## Reorder the accesses

Is there a way we can mitigate the strided accesses to the matrix B? Yes, there is one, we only have to permute the loop nest i, j, k into the loop nest k, i, j. Now you may be wondering if this is legal. Well, checking for the legality of these things is beyond the scope of this post so you will have to trust me here. Such permutation is fine. What does this mean? Well, it means that our algorithm will now look like this.

This may seem not very useful, but note that, since now k is in the outermost loop, now it is easier to use vectorial instructions.

If you remember the chapter 13, VFPv2 instructions have a mixed mode when the `Rsource2` register is in bank 0. This case makes a perfect match: we can load `C[i][0..3]` and `B[k][0..3]` with a load multiple and then load `A[i][k]` in a register of the bank 0. Then we can make multiply` A[i][k]*B[k][0..3]` and add the result to `C[i][0..3]`. As a bonus, the number of instructions is much lower.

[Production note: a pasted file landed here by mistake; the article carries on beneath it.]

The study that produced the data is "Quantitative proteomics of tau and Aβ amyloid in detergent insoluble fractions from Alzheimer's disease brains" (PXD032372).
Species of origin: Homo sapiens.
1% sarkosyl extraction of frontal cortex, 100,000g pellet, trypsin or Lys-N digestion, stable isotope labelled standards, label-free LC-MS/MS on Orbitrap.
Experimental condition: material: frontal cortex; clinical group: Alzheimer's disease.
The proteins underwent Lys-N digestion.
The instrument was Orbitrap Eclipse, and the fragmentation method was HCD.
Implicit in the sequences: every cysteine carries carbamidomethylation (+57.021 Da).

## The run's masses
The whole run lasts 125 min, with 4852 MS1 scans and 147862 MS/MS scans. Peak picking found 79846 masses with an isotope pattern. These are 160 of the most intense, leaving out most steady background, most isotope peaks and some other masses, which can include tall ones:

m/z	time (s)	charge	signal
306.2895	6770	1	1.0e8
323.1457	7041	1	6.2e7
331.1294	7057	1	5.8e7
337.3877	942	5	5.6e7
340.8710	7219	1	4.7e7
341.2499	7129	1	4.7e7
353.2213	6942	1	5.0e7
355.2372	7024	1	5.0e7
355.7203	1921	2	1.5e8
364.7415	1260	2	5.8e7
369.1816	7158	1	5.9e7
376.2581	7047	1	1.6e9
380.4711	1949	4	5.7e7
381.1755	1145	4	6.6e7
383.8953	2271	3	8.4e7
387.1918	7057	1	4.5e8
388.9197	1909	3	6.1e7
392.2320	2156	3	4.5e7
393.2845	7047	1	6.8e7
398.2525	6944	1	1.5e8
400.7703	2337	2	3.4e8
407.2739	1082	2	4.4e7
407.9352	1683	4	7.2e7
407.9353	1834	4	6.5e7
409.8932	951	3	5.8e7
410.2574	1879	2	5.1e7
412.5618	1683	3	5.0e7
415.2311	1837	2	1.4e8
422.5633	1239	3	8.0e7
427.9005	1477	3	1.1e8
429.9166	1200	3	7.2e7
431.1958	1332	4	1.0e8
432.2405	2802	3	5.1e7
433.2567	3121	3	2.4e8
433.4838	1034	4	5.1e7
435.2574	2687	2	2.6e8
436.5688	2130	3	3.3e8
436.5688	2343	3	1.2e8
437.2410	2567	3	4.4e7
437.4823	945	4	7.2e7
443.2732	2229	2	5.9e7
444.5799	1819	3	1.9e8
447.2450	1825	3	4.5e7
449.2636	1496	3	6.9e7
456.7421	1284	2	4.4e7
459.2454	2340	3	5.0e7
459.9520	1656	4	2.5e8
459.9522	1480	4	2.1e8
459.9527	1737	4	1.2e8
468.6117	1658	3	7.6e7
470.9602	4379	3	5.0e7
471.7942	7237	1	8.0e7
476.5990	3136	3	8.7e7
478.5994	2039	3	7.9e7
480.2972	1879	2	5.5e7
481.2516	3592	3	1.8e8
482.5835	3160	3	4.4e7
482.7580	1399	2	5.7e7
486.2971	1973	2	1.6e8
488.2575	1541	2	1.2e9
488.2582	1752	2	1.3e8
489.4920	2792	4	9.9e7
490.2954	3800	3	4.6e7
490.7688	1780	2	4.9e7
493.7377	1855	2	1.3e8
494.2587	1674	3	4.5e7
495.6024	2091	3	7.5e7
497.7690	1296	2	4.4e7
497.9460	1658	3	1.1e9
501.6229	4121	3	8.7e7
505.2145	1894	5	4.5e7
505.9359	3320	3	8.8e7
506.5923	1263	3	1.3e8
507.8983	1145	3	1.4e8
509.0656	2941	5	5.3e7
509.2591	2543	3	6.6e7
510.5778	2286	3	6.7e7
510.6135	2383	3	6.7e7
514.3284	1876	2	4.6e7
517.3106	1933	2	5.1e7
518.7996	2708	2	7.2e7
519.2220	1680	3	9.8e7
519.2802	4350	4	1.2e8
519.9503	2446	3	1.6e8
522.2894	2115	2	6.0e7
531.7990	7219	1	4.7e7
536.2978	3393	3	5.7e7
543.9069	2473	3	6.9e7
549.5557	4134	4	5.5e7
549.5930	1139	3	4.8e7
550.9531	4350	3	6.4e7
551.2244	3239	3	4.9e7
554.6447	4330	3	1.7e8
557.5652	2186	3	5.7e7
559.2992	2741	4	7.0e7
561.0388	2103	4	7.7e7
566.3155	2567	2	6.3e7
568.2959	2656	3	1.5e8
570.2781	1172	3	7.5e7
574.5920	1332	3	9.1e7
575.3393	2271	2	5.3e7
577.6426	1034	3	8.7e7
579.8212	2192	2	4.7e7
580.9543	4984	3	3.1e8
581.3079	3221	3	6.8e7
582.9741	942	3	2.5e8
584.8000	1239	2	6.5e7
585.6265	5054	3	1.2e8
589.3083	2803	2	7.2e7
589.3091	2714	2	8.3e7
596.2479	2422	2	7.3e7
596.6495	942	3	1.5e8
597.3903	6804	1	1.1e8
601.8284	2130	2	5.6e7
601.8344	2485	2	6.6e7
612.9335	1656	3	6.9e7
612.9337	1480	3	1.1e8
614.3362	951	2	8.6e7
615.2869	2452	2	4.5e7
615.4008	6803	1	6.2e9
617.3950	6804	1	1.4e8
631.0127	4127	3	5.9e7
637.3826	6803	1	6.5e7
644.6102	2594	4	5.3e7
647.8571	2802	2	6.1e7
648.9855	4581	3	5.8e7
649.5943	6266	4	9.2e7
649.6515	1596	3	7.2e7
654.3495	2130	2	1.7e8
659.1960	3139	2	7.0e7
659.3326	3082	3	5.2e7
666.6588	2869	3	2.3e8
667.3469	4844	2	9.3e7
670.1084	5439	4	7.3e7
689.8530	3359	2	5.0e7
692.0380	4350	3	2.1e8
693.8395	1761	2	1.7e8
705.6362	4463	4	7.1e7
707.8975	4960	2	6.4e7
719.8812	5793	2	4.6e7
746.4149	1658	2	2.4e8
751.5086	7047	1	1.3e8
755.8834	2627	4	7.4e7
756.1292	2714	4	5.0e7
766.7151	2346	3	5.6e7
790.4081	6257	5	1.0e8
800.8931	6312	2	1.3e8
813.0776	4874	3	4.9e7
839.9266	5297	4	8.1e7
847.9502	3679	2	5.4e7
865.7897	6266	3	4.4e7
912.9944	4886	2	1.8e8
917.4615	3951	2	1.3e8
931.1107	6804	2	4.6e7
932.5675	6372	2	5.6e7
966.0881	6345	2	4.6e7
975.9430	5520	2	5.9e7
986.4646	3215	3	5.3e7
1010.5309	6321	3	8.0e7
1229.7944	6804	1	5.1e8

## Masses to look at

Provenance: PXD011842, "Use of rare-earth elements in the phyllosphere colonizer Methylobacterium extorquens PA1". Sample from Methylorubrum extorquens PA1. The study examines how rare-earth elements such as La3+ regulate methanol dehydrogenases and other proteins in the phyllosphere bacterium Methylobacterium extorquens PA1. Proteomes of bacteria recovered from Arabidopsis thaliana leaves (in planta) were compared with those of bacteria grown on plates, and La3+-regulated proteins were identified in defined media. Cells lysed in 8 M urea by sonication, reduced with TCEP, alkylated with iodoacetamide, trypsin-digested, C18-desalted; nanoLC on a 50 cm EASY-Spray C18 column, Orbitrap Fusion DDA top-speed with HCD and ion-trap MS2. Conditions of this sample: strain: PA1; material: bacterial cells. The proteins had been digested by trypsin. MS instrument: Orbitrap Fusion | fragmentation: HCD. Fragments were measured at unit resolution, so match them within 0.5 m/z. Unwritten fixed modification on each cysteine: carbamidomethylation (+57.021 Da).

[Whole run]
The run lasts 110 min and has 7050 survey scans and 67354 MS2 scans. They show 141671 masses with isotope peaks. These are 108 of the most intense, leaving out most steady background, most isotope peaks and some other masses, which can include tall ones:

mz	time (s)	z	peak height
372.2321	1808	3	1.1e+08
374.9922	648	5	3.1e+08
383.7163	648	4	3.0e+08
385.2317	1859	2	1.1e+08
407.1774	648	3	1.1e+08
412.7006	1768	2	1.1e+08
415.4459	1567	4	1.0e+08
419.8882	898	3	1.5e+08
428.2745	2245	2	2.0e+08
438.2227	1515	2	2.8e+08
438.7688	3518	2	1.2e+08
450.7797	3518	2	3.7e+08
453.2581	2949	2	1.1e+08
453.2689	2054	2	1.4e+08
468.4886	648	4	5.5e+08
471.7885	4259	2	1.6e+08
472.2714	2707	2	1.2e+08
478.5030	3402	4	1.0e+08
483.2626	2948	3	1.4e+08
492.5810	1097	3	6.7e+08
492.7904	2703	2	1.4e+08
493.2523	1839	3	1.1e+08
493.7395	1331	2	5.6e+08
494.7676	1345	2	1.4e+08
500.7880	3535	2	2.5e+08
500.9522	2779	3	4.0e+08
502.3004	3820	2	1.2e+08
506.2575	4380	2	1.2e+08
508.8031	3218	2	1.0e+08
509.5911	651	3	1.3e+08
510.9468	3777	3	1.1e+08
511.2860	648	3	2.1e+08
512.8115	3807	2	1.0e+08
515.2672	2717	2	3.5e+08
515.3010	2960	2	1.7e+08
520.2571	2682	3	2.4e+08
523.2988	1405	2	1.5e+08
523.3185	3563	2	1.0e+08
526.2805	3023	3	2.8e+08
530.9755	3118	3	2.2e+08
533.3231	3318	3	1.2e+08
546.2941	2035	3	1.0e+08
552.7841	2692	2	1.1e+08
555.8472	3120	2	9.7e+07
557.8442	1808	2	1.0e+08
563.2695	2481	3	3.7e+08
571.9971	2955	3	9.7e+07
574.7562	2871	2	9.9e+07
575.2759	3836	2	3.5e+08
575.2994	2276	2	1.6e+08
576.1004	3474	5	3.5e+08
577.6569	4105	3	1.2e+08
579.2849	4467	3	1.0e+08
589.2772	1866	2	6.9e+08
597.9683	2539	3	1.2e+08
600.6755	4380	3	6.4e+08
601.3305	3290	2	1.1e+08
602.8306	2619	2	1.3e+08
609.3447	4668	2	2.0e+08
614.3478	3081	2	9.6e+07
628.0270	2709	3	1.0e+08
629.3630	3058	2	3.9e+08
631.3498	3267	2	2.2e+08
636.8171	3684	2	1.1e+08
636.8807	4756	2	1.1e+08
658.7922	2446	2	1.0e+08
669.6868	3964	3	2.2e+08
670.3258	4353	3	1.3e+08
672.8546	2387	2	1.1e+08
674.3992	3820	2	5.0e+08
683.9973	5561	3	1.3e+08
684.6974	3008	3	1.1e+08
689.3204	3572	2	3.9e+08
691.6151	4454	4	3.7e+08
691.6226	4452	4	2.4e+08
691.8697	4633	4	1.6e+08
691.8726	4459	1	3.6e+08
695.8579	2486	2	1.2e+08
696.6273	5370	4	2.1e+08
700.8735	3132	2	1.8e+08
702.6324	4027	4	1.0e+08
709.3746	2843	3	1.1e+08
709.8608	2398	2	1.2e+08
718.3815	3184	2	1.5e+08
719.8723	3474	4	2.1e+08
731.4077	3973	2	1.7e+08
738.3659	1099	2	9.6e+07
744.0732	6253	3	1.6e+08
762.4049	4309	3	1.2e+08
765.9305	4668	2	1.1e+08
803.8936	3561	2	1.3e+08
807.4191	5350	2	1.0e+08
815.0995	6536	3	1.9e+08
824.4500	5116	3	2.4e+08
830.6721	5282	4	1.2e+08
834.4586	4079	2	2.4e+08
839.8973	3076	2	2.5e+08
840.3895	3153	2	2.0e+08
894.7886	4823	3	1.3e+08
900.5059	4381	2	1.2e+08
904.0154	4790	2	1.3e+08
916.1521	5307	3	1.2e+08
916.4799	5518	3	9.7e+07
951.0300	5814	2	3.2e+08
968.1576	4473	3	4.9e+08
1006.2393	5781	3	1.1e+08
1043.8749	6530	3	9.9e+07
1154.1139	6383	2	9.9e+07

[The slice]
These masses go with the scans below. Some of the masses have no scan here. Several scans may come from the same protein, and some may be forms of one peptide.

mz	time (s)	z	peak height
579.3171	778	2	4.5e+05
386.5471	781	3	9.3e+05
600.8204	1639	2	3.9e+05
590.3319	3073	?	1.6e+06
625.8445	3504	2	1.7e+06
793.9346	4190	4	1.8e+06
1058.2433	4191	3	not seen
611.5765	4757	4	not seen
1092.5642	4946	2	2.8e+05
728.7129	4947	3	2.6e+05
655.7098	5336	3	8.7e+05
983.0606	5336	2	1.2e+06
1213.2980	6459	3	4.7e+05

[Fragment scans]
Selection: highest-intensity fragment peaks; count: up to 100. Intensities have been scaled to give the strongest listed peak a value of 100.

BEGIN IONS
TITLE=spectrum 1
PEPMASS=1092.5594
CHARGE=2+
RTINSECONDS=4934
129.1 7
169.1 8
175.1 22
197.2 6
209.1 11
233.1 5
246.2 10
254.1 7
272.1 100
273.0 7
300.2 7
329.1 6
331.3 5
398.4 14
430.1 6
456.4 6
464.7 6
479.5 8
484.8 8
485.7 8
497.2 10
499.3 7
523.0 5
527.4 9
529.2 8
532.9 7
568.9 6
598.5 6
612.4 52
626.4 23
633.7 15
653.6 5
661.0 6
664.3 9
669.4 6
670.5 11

As adding after a multiplication is a relatively usual sequence, we can replace the sequence

with a single instruction `vmla` (multiply and add).

Now we can also unroll the loop `i`, again with an unrolling factor of 2. This would give us the best version.

## Comparing versions

Out of curiosity I tested the versions, to see which one was faster.

The benchmark consists on repeatedly calling the multiplication matrix function 221 times (actually 221-1 because of a typo, see the code) in order to magnify differences. While the input should be randomized as well for a better benchmark, the benchmark more or less models contexts where a matrix multiplication is performed many times (for instance in graphics).

This is the skeleton of the benchmark.

Here are the results. The one we named the best turned to actually deserve that name.

VersionTime (seconds)
naive_matmul_4x46.41
naive_vectorial_matmul_4x43.51
naive_vectorial_matmul_2_4x42.87
better_vectorial_matmul_4x42.59
best_vectorial_matmul_4x41.51

That's all for today.